[0089] The hole blocking layer has the function of an electron transport layer in a broad sense. The hole blocking layer has a function of inhibiting holes from reaching the electron transport layer while transporting electrons, and thereby enhances the recombination probability of electrons and holes in the light-emitting layer. As the material for the hole blocking layer, the material for the electron transport layer to be mentioned below may be used optionally.

(Electron Blocking Layer)



[0090] The electron blocking layer has the function of transporting holes in a broad sense. The electron blocking layer has a function of inhibiting electrons from reaching the hole transport layer while transporting holes, and thereby enhances the recombination probability of electrons and holes in the light-emitting layer.

(Exciton Blocking Layer)



[0091] The exciton blocking layer is a layer for inhibiting excitons generated through recombination of holes and electrons in the light-emitting layer from being diffused to the charge transporting layer, and the use of the layer inserted enables effective confinement of excitons in the light-emitting layer, and thereby enhances the light emission efficiency of the device. The exciton blocking layer may be inserted adjacent to the light-emitting layer on any of the side of the anode and the side of the cathode, and on both the sides. Specifically, in the case where the exciton blocking layer is present on the side of the anode, the layer may be inserted between the hole transport layer and the light-emitting layer and adjacent to the light-emitting layer, and in the case where the layer is inserted on the side of the cathode, the layer may be inserted between the light-emitting layer and the cathode and adjacent to the light-emitting layer. Between the anode and the exciton blocking layer that is adjacent to the light-emitting layer on the side of the anode, a hole injection layer, an electron blocking layer and the like may be provided, and between the cathode and the exciton blocking layer that is adjacent to the light-emitting layer on the side of the cathode, an electron injection layer, an electron transport layer, a hole blocking layer and the like may be provided. In the case where the blocking layer is provided, preferably, at least one of the excited singlet energy and the higher than the excited singlet energy and the excited triplet energy of the light-emitting layer, respectively, of the light-emitting material.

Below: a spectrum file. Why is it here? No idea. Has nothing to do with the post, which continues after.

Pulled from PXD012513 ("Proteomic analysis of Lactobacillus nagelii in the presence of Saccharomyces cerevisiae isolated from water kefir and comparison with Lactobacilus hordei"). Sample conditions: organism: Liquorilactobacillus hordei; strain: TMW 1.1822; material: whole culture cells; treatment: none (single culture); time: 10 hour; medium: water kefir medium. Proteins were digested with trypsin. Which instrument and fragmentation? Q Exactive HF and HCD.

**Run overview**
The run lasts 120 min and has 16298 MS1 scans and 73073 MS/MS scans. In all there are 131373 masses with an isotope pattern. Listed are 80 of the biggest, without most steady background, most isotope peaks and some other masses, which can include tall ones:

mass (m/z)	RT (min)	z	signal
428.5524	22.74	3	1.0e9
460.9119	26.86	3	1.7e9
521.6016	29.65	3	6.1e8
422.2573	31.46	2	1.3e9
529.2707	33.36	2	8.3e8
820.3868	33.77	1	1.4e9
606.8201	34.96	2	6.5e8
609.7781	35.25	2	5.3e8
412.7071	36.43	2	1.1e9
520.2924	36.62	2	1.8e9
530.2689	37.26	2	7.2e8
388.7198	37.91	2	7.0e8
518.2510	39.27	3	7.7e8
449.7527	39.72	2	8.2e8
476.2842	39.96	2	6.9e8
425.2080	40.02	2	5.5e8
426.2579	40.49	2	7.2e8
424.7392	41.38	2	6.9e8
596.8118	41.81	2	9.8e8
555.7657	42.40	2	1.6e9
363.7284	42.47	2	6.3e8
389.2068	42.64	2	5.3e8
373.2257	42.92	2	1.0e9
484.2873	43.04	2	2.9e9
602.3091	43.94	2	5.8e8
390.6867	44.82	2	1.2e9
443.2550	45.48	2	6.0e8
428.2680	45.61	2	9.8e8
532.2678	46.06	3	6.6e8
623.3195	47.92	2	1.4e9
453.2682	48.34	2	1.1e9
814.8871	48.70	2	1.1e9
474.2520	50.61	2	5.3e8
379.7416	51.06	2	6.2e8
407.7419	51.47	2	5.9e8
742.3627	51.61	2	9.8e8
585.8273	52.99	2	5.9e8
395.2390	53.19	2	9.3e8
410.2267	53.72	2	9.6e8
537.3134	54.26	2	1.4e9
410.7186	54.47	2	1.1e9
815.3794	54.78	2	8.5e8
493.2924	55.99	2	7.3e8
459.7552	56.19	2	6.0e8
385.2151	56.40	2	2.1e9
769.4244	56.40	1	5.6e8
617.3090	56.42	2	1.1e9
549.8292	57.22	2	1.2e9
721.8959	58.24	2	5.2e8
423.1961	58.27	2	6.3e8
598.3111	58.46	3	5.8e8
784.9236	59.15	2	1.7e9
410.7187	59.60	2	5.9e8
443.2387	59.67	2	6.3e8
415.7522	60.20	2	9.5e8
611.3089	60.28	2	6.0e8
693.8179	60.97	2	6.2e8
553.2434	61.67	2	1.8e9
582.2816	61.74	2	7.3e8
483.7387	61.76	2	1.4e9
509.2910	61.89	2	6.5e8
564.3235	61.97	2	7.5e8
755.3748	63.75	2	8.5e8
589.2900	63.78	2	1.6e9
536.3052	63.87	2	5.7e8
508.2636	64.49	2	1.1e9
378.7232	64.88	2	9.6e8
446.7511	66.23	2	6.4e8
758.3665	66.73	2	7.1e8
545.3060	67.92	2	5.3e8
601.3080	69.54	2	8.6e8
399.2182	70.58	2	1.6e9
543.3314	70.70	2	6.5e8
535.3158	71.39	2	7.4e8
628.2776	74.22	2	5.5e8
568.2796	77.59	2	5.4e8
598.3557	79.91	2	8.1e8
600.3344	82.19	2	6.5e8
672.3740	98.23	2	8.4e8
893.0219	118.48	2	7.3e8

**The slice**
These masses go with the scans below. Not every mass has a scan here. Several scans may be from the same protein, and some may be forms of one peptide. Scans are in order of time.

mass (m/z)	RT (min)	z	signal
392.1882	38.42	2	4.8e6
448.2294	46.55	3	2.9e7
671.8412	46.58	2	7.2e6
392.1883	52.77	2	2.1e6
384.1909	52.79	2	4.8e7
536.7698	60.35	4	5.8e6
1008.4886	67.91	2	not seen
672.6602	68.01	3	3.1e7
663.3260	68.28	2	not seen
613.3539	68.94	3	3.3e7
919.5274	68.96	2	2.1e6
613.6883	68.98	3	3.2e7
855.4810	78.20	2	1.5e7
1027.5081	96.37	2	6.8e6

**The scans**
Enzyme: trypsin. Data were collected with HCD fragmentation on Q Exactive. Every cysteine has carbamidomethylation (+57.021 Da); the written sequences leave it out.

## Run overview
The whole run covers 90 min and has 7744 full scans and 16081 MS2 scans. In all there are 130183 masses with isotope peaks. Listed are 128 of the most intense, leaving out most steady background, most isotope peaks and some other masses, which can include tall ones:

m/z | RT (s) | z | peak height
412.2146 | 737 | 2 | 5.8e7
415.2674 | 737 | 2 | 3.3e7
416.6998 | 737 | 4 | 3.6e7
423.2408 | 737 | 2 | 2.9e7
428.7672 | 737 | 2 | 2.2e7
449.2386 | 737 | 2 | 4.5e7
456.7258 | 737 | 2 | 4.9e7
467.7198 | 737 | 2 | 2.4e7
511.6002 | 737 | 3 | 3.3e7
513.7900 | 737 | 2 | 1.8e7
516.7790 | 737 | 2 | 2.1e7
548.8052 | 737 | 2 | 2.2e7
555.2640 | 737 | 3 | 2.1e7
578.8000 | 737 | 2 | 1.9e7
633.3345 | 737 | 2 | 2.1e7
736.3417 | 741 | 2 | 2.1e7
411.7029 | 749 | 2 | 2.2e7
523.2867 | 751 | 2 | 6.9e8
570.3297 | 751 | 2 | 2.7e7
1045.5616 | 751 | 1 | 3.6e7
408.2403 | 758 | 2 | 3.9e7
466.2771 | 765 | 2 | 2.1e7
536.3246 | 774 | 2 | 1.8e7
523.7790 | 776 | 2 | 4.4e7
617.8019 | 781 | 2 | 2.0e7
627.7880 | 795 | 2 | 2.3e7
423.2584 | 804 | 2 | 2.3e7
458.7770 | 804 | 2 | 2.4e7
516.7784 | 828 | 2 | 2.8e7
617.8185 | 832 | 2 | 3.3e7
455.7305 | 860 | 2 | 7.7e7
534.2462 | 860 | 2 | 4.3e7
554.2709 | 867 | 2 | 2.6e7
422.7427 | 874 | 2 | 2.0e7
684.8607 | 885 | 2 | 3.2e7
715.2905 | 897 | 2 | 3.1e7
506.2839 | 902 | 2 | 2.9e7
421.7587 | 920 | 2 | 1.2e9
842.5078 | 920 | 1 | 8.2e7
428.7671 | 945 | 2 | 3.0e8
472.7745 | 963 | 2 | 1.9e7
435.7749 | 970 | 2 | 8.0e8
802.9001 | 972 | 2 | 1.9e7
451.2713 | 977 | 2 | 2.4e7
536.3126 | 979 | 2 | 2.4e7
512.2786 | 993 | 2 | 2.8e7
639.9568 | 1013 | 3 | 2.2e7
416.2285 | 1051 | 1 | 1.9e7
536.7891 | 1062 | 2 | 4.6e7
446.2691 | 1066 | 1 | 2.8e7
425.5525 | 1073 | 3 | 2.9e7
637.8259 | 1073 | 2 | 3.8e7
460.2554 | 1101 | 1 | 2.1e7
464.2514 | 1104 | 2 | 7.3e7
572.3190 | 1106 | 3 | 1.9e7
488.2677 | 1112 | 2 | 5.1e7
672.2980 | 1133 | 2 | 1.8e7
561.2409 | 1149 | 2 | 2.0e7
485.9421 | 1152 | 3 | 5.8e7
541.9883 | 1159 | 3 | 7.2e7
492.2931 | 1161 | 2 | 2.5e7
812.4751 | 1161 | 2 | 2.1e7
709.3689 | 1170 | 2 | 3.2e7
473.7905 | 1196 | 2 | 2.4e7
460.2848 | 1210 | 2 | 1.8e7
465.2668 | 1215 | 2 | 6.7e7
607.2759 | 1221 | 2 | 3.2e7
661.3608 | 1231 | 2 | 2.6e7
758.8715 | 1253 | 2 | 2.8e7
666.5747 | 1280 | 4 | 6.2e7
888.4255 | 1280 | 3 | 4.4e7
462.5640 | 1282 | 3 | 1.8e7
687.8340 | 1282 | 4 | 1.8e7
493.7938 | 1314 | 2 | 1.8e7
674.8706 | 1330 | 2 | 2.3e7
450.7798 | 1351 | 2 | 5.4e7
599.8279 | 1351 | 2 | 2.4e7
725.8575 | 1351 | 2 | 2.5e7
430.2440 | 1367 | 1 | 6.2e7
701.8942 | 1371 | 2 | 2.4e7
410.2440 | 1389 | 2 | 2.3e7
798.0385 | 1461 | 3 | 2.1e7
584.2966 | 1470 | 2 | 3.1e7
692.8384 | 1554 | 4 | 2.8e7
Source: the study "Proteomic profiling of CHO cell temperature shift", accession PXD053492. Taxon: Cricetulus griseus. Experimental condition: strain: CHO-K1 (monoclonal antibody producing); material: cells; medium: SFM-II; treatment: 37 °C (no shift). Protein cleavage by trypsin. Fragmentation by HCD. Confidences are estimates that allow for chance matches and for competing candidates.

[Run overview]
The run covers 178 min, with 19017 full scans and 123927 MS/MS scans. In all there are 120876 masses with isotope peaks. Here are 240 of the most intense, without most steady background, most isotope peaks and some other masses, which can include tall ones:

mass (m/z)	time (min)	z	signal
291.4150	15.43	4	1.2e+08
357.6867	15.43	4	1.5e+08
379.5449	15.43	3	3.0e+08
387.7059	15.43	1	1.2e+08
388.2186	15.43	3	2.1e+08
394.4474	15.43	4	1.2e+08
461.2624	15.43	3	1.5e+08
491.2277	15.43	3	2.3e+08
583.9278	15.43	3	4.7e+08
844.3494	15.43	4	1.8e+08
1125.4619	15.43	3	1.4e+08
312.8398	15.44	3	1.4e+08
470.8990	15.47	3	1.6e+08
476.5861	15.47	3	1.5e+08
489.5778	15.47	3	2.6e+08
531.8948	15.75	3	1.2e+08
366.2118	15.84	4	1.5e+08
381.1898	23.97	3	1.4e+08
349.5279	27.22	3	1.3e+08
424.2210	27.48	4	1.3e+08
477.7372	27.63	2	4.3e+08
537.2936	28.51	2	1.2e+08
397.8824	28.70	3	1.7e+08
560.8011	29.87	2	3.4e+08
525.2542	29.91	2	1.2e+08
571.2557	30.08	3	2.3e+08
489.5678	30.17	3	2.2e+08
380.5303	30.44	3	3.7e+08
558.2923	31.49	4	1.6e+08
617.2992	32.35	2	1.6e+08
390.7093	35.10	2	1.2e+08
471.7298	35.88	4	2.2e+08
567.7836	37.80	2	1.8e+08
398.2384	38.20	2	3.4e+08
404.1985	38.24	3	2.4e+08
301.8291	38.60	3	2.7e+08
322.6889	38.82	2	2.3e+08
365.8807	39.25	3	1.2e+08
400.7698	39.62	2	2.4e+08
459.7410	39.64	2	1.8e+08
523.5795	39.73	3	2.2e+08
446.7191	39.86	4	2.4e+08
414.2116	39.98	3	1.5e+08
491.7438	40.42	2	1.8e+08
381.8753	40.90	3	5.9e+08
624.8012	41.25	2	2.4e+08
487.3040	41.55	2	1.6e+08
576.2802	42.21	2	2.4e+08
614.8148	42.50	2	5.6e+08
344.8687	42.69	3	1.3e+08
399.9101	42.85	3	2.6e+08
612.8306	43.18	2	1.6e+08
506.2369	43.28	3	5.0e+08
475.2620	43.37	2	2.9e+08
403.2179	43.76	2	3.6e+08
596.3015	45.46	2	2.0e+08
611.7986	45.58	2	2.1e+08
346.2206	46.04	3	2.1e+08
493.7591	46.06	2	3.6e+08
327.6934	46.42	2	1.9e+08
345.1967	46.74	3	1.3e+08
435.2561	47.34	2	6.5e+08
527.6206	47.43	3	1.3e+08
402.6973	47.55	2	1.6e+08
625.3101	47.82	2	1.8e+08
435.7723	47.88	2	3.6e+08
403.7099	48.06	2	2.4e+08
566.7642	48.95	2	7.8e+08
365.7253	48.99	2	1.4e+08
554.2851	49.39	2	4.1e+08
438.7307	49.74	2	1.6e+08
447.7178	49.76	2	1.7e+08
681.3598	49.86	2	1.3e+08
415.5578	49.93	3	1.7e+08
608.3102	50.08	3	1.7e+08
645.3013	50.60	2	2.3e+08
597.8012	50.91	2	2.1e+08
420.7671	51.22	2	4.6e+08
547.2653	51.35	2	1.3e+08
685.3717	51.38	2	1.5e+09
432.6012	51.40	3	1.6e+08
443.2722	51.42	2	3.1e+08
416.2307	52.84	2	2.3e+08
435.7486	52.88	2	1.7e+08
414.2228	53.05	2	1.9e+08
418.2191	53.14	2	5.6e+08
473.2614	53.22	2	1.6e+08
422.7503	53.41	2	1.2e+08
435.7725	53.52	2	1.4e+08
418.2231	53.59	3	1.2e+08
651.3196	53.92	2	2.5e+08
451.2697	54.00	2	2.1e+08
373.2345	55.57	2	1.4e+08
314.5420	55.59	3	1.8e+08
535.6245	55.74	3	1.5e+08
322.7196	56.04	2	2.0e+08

(Hole transport Layer)



[0092] The hole transport layer is formed of a hole transport material having a function of transporting holes, and the hole transport layer may be provided as a single layer or plural layers.

[0093] The hole transport material has one of injection or transporting property of holes and blocking property of electrons, and may be any of an organic material and an inorganic material. Examples of known hole transport materials that may be used herein include a triazole derivative, an oxadiazole derivative, an imidazole derivative, a carbazole derivative, an indolocarbazole derivative, a polyarylalkane derivative, a pyrazoline derivative, a pyrazolone derivative, a phenylenediamine derivative, an arylamine derivative, an amino-substituted chalcone derivative, an oxazole derivative, a styrylanthracene derivative, a fluorenone derivative, a hydrazone derivative, a stilbene derivative, a silazane derivative, an aniline copolymer and an electroconductive polymer oligomer, particularly a thiophene oligomer. Among these, a porphyrin compound, an aromatic tertiary amine compound and a styrylamine compound are preferably used, and an aromatic tertiary amine compound is more preferably used. In addition, inorganic semiconductor such as molybdenum oxide may also be used as the hole transport material.

(Electron transport Layer)



[0094] The electron transport layer is formed of a material having a function of transporting electrons, and the electron transport layer may be a single layer or may be formed of plural layers.